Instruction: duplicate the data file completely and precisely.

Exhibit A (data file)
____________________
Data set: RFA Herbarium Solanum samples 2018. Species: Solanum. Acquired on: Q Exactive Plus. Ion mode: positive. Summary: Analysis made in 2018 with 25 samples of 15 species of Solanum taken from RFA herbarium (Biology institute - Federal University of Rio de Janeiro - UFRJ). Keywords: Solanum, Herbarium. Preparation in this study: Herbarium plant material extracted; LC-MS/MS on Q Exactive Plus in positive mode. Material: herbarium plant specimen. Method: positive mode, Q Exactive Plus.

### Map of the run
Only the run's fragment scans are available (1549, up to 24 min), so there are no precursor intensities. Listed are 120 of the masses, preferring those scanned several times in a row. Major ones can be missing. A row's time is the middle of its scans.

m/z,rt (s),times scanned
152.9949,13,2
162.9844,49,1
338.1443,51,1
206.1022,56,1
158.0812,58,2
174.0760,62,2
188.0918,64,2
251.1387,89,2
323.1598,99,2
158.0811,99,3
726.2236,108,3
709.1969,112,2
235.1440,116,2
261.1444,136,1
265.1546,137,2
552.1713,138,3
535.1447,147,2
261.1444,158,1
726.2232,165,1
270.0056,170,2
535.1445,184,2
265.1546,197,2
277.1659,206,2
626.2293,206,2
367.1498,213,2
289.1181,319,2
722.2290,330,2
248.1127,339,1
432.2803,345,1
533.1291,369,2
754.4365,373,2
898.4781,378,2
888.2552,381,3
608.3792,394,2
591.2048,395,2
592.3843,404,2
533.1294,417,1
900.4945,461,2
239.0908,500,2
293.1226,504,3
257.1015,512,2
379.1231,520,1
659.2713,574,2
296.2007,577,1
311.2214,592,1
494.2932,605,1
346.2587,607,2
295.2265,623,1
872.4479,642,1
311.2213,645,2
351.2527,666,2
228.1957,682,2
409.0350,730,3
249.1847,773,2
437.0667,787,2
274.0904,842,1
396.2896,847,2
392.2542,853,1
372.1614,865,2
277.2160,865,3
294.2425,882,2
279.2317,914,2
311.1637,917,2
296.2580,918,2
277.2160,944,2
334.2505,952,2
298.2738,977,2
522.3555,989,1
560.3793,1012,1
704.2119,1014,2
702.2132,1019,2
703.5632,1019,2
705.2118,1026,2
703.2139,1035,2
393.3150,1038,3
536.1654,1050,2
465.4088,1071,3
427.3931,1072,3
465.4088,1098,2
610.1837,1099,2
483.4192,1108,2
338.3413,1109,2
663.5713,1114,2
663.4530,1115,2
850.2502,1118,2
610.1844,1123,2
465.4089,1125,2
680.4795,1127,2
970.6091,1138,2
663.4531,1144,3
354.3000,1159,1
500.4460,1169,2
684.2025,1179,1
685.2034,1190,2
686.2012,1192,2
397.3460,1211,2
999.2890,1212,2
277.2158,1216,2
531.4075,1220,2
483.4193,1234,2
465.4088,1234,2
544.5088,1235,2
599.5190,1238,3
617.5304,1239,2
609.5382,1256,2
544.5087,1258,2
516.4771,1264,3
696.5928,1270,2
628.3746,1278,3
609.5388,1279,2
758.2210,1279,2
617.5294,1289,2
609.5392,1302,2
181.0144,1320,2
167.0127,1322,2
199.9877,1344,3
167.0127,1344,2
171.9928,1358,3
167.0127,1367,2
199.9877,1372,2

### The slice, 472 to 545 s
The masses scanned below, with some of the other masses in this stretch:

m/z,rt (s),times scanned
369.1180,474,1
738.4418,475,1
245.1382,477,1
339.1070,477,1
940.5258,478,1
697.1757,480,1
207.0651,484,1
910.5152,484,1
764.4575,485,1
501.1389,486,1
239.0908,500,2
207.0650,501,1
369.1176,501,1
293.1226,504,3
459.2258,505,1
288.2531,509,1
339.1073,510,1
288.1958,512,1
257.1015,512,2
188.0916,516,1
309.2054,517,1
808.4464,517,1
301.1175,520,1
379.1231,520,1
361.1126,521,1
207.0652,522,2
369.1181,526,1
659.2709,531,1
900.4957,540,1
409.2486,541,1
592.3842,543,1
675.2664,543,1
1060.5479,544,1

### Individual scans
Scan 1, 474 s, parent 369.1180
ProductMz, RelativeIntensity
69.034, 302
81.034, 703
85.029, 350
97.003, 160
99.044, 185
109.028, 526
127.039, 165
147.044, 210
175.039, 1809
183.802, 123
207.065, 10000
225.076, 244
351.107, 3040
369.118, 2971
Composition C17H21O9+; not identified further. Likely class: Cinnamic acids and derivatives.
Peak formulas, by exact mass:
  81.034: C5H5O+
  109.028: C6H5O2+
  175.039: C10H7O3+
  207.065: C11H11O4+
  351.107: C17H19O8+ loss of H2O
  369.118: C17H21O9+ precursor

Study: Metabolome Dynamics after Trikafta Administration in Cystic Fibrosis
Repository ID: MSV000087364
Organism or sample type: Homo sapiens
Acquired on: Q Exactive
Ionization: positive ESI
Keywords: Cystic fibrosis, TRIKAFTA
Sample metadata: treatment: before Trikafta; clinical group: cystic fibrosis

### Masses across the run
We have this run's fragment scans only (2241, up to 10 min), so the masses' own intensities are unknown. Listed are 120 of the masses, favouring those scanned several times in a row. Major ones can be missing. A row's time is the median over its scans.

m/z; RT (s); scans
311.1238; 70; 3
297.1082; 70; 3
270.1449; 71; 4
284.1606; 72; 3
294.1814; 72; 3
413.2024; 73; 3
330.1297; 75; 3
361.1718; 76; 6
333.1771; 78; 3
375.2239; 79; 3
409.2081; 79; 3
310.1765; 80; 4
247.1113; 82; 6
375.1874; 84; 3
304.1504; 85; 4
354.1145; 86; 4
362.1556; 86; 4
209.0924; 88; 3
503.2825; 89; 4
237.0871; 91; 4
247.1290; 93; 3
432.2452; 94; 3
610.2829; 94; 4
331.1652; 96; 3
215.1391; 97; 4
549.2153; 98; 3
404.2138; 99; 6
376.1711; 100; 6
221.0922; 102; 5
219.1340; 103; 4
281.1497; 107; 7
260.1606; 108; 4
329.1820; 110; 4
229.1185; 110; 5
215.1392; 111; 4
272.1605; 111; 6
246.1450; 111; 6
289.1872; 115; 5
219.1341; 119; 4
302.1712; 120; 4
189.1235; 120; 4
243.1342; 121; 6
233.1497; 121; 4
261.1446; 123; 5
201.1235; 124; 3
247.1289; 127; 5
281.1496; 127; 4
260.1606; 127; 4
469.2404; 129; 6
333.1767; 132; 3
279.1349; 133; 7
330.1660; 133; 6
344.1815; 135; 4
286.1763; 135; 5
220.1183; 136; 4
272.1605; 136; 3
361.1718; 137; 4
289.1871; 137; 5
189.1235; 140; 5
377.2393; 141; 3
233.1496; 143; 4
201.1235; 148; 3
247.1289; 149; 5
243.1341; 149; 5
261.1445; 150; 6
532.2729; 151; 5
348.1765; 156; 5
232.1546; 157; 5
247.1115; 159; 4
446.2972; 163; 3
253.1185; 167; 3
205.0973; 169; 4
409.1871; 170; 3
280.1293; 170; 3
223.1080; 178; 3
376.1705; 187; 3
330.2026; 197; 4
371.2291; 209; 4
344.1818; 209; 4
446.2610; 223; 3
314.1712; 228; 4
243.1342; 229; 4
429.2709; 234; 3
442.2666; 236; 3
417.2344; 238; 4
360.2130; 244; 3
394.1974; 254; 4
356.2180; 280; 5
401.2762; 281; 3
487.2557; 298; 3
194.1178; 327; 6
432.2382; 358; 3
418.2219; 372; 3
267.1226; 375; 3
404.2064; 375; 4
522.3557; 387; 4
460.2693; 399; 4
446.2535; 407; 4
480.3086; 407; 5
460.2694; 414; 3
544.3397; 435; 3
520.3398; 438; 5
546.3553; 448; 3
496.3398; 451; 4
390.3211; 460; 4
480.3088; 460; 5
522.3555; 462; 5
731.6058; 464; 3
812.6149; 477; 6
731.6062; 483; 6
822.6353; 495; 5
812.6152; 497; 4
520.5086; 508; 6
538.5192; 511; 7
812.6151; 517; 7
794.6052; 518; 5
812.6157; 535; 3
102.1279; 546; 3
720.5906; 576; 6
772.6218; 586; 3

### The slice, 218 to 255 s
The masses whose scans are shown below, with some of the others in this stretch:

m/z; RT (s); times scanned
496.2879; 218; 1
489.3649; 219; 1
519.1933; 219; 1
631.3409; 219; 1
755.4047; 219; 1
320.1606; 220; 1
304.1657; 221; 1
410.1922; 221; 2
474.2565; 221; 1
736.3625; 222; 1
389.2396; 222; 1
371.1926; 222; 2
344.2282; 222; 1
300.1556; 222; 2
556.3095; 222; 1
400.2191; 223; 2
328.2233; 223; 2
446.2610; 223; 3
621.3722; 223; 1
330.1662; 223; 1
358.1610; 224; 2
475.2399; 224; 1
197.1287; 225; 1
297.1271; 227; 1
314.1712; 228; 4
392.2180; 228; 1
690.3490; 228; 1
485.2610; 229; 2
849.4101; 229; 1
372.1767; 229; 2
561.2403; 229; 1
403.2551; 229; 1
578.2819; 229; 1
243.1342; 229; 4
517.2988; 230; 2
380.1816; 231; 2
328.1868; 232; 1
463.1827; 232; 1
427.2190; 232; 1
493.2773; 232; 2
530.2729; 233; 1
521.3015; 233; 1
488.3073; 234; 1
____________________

Data set: RFA Herbarium Solanum samples 2018. Species: Solanum. Acquired on: Q Exactive Plus. Ion mode: positive. Summary: Analysis made in 2018 with 25 samples of 15 species of Solanum taken from RFA herbarium (Biology institute - Federal University of Rio de Janeiro - UFRJ). Keywords: Solanum, Herbarium. Preparation in this study: Herbarium plant material extracted; LC-MS/MS on Q Exactive Plus in positive mode. Material: herbarium plant specimen. Method: positive mode, Q Exactive Plus.

### Map of the run
Only the run's fragment scans are available (1549, up to 24 min), so there are no precursor intensities. Listed are 120 of the masses, preferring those scanned several times in a row. Major ones can be missing. A row's time is the middle of its scans.

m/z,rt (s),times scanned
152.9949,13,2
162.9844,49,1
338.1443,51,1
206.1022,56,1
158.0812,58,2
174.0760,62,2
188.0918,64,2
251.1387,89,2
323.1598,99,2
158.0811,99,3
726.2236,108,3
709.1969,112,2
235.1440,116,2
261.1444,136,1
265.1546,137,2
552.1713,138,3
535.1447,147,2
261.1444,158,1
726.2232,165,1
270.0056,170,2
535.1445,184,2
265.1546,197,2
277.1659,206,2
626.2293,206,2
367.1498,213,2
289.1181,319,2
722.2290,330,2
248.1127,339,1
432.2803,345,1
533.1291,369,2
754.4365,373,2
898.4781,378,2
888.2552,381,3
608.3792,394,2
591.2048,395,2
592.3843,404,2
533.1294,417,1
900.4945,461,2
239.0908,500,2
293.1226,504,3
257.1015,512,2
379.1231,520,1
659.2713,574,2
296.2007,577,1
311.2214,592,1
494.2932,605,1
346.2587,607,2
295.2265,623,1
872.4479,642,1
311.2213,645,2
351.2527,666,2
228.1957,682,2
409.0350,730,3
249.1847,773,2
437.0667,787,2
274.0904,842,1
396.2896,847,2
392.2542,853,1
372.1614,865,2
277.2160,865,3
294.2425,882,2
279.2317,914,2
311.1637,917,2
296.2580,918,2
277.2160,944,2
334.2505,952,2
298.2738,977,2
522.3555,989,1
560.3793,1012,1
704.2119,1014,2
702.2132,1019,2
703.5632,1019,2
705.2118,1026,2
703.2139,1035,2
393.3150,1038,3
536.1654,1050,2
465.4088,1071,3
427.3931,1072,3
465.4088,1098,2
610.1837,1099,2
483.4192,1108,2
338.3413,1109,2
663.5713,1114,2
663.4530,1115,2
850.2502,1118,2
610.1844,1123,2
465.4089,1125,2
680.4795,1127,2
970.6091,1138,2
663.4531,1144,3
354.3000,1159,1
500.4460,1169,2
684.2025,1179,1
685.2034,1190,2
686.2012,1192,2
397.3460,1211,2
999.2890,1212,2
277.2158,1216,2
531.4075,1220,2
483.4193,1234,2
465.4088,1234,2
544.5088,1235,2
599.5190,1238,3
617.5304,1239,2
609.5382,1256,2
544.5087,1258,2
516.4771,1264,3
696.5928,1270,2
628.3746,1278,3
609.5388,1279,2
758.2210,1279,2
617.5294,1289,2
609.5392,1302,2
181.0144,1320,2
167.0127,1322,2
199.9877,1344,3
167.0127,1344,2
171.9928,1358,3
167.0127,1367,2
199.9877,1372,2

### The slice, 472 to 545 s
The masses scanned below, with some of the other masses in this stretch:

m/z,rt (s),times scanned
369.1180,474,1
738.4418,475,1
245.1382,477,1
339.1070,477,1
940.5258,478,1
697.1757,480,1
207.0651,484,1
910.5152,484,1
764.4575,485,1
501.1389,486,1
239.0908,500,2
207.0650,501,1
369.1176,501,1
293.1226,504,3
459.2258,505,1
288.2531,509,1
339.1073,510,1
288.1958,512,1
257.1015,512,2
188.0916,516,1
309.2054,517,1
808.4464,517,1
301.1175,520,1
379.1231,520,1
361.1126,521,1
207.0652,522,2
369.1181,526,1
659.2709,531,1
900.4957,540,1
409.2486,541,1
592.3842,543,1
675.2664,543,1
1060.5479,544,1

### Individual scans
Scan 1, 474 s, parent 369.1180
ProductMz, RelativeIntensity
69.034, 302
81.034, 703
85.029, 350
97.003, 160
99.044, 185
109.028, 526
127.039, 165
147.044, 210
175.039, 1809
183.802, 123
207.065, 10000
225.076, 244
351.107, 3040
369.118, 2971
Composition C17H21O9+; not identified further. Likely class: Cinnamic acids and derivatives.
Peak formulas, by exact mass:
  81.034: C5H5O+
  109.028: C6H5O2+
  175.039: C10H7O3+
  207.065: C11H11O4+
  351.107: C17H19O8+ loss of H2O
  369.118: C17H21O9+ precursor

Study: Metabolome Dynamics after Trikafta Administration in Cystic Fibrosis
Repository ID: MSV000087364
Organism or sample type: Homo sapiens
Acquired on: Q Exactive
Ionization: positive ESI
Keywords: Cystic fibrosis, TRIKAFTA
Sample metadata: treatment: before Trikafta; clinical group: cystic fibrosis

### Masses across the run
We have this run's fragment scans only (2241, up to 10 min), so the masses' own intensities are unknown. Listed are 120 of the masses, favouring those scanned several times in a row. Major ones can be missing. A row's time is the median over its scans.

m/z; RT (s); scans
311.1238; 70; 3
297.1082; 70; 3
270.1449; 71; 4
284.1606; 72; 3
294.1814; 72; 3
413.2024; 73; 3
330.1297; 75; 3
361.1718; 76; 6
333.1771; 78; 3
375.2239; 79; 3
409.2081; 79; 3
310.1765; 80; 4
247.1113; 82; 6
375.1874; 84; 3
304.1504; 85; 4
354.1145; 86; 4
362.1556; 86; 4
209.0924; 88; 3
503.2825; 89; 4
237.0871; 91; 4
247.1290; 93; 3
432.2452; 94; 3
610.2829; 94; 4
331.1652; 96; 3
215.1391; 97; 4
549.2153; 98; 3
404.2138; 99; 6
376.1711; 100; 6
221.0922; 102; 5
219.1340; 103; 4
281.1497; 107; 7
260.1606; 108; 4
329.1820; 110; 4
229.1185; 110; 5
215.1392; 111; 4
272.1605; 111; 6
246.1450; 111; 6
289.1872; 115; 5
219.1341; 119; 4
302.1712; 120; 4
189.1235; 120; 4
243.1342; 121; 6
233.1497; 121; 4
261.1446; 123; 5
201.1235; 124; 3
247.1289; 127; 5
281.1496; 127; 4
260.1606; 127; 4
469.2404; 129; 6
333.1767; 132; 3
279.1349; 133; 7
330.1660; 133; 6
344.1815; 135; 4
286.1763; 135; 5
220.1183; 136; 4
272.1605; 136; 3
361.1718; 137; 4
289.1871; 137; 5
189.1235; 140; 5
377.2393; 141; 3
233.1496; 143; 4
201.1235; 148; 3
247.1289; 149; 5
243.1341; 149; 5
261.1445; 150; 6
532.2729; 151; 5
348.1765; 156; 5
232.1546; 157; 5
247.1115; 159; 4
446.2972; 163; 3
253.1185; 167; 3
205.0973; 169; 4
409.1871; 170; 3
280.1293; 170; 3
223.1080; 178; 3
376.1705; 187; 3
330.2026; 197; 4
371.2291; 209; 4
344.1818; 209; 4
446.2610; 223; 3
314.1712; 228; 4
243.1342; 229; 4
429.2709; 234; 3
442.2666; 236; 3
417.2344; 238; 4
360.2130; 244; 3
394.1974; 254; 4
356.2180; 280; 5
401.2762; 281; 3
487.2557; 298; 3
194.1178; 327; 6
432.2382; 358; 3
418.2219; 372; 3
267.1226; 375; 3
404.2064; 375; 4
522.3557; 387; 4
460.2693; 399; 4
446.2535; 407; 4
480.3086; 407; 5
460.2694; 414; 3
544.3397; 435; 3
520.3398; 438; 5
546.3553; 448; 3
496.3398; 451; 4
390.3211; 460; 4
480.3088; 460; 5
522.3555; 462; 5
731.6058; 464; 3
812.6149; 477; 6
731.6062; 483; 6
822.6353; 495; 5
812.6152; 497; 4
520.5086; 508; 6
538.5192; 511; 7
812.6151; 517; 7
794.6052; 518; 5
812.6157; 535; 3
102.1279; 546; 3
720.5906; 576; 6
772.6218; 586; 3

### The slice, 218 to 255 s
The masses whose scans are shown below, with some of the others in this stretch:

m/z; RT (s); times scanned
496.2879; 218; 1
489.3649; 219; 1
519.1933; 219; 1
631.3409; 219; 1
755.4047; 219; 1
320.1606; 220; 1
304.1657; 221; 1
410.1922; 221; 2
474.2565; 221; 1
736.3625; 222; 1
389.2396; 222; 1
371.1926; 222; 2
344.2282; 222; 1
300.1556; 222; 2
556.3095; 222; 1
400.2191; 223; 2
328.2233; 223; 2
446.2610; 223; 3
621.3722; 223; 1
330.1662; 223; 1
358.1610; 224; 2
475.2399; 224; 1
197.1287; 225; 1
297.1271; 227; 1
314.1712; 228; 4
392.2180; 228; 1
690.3490; 228; 1
485.2610; 229; 2
849.4101; 229; 1
372.1767; 229; 2
561.2403; 229; 1
403.2551; 229; 1
578.2819; 229; 1
243.1342; 229; 4
517.2988; 230; 2
380.1816; 231; 2
328.1868; 232; 1
463.1827; 232; 1
427.2190; 232; 1
493.2773; 232; 2
530.2729; 233; 1
521.3015; 233; 1
488.3073; 234; 1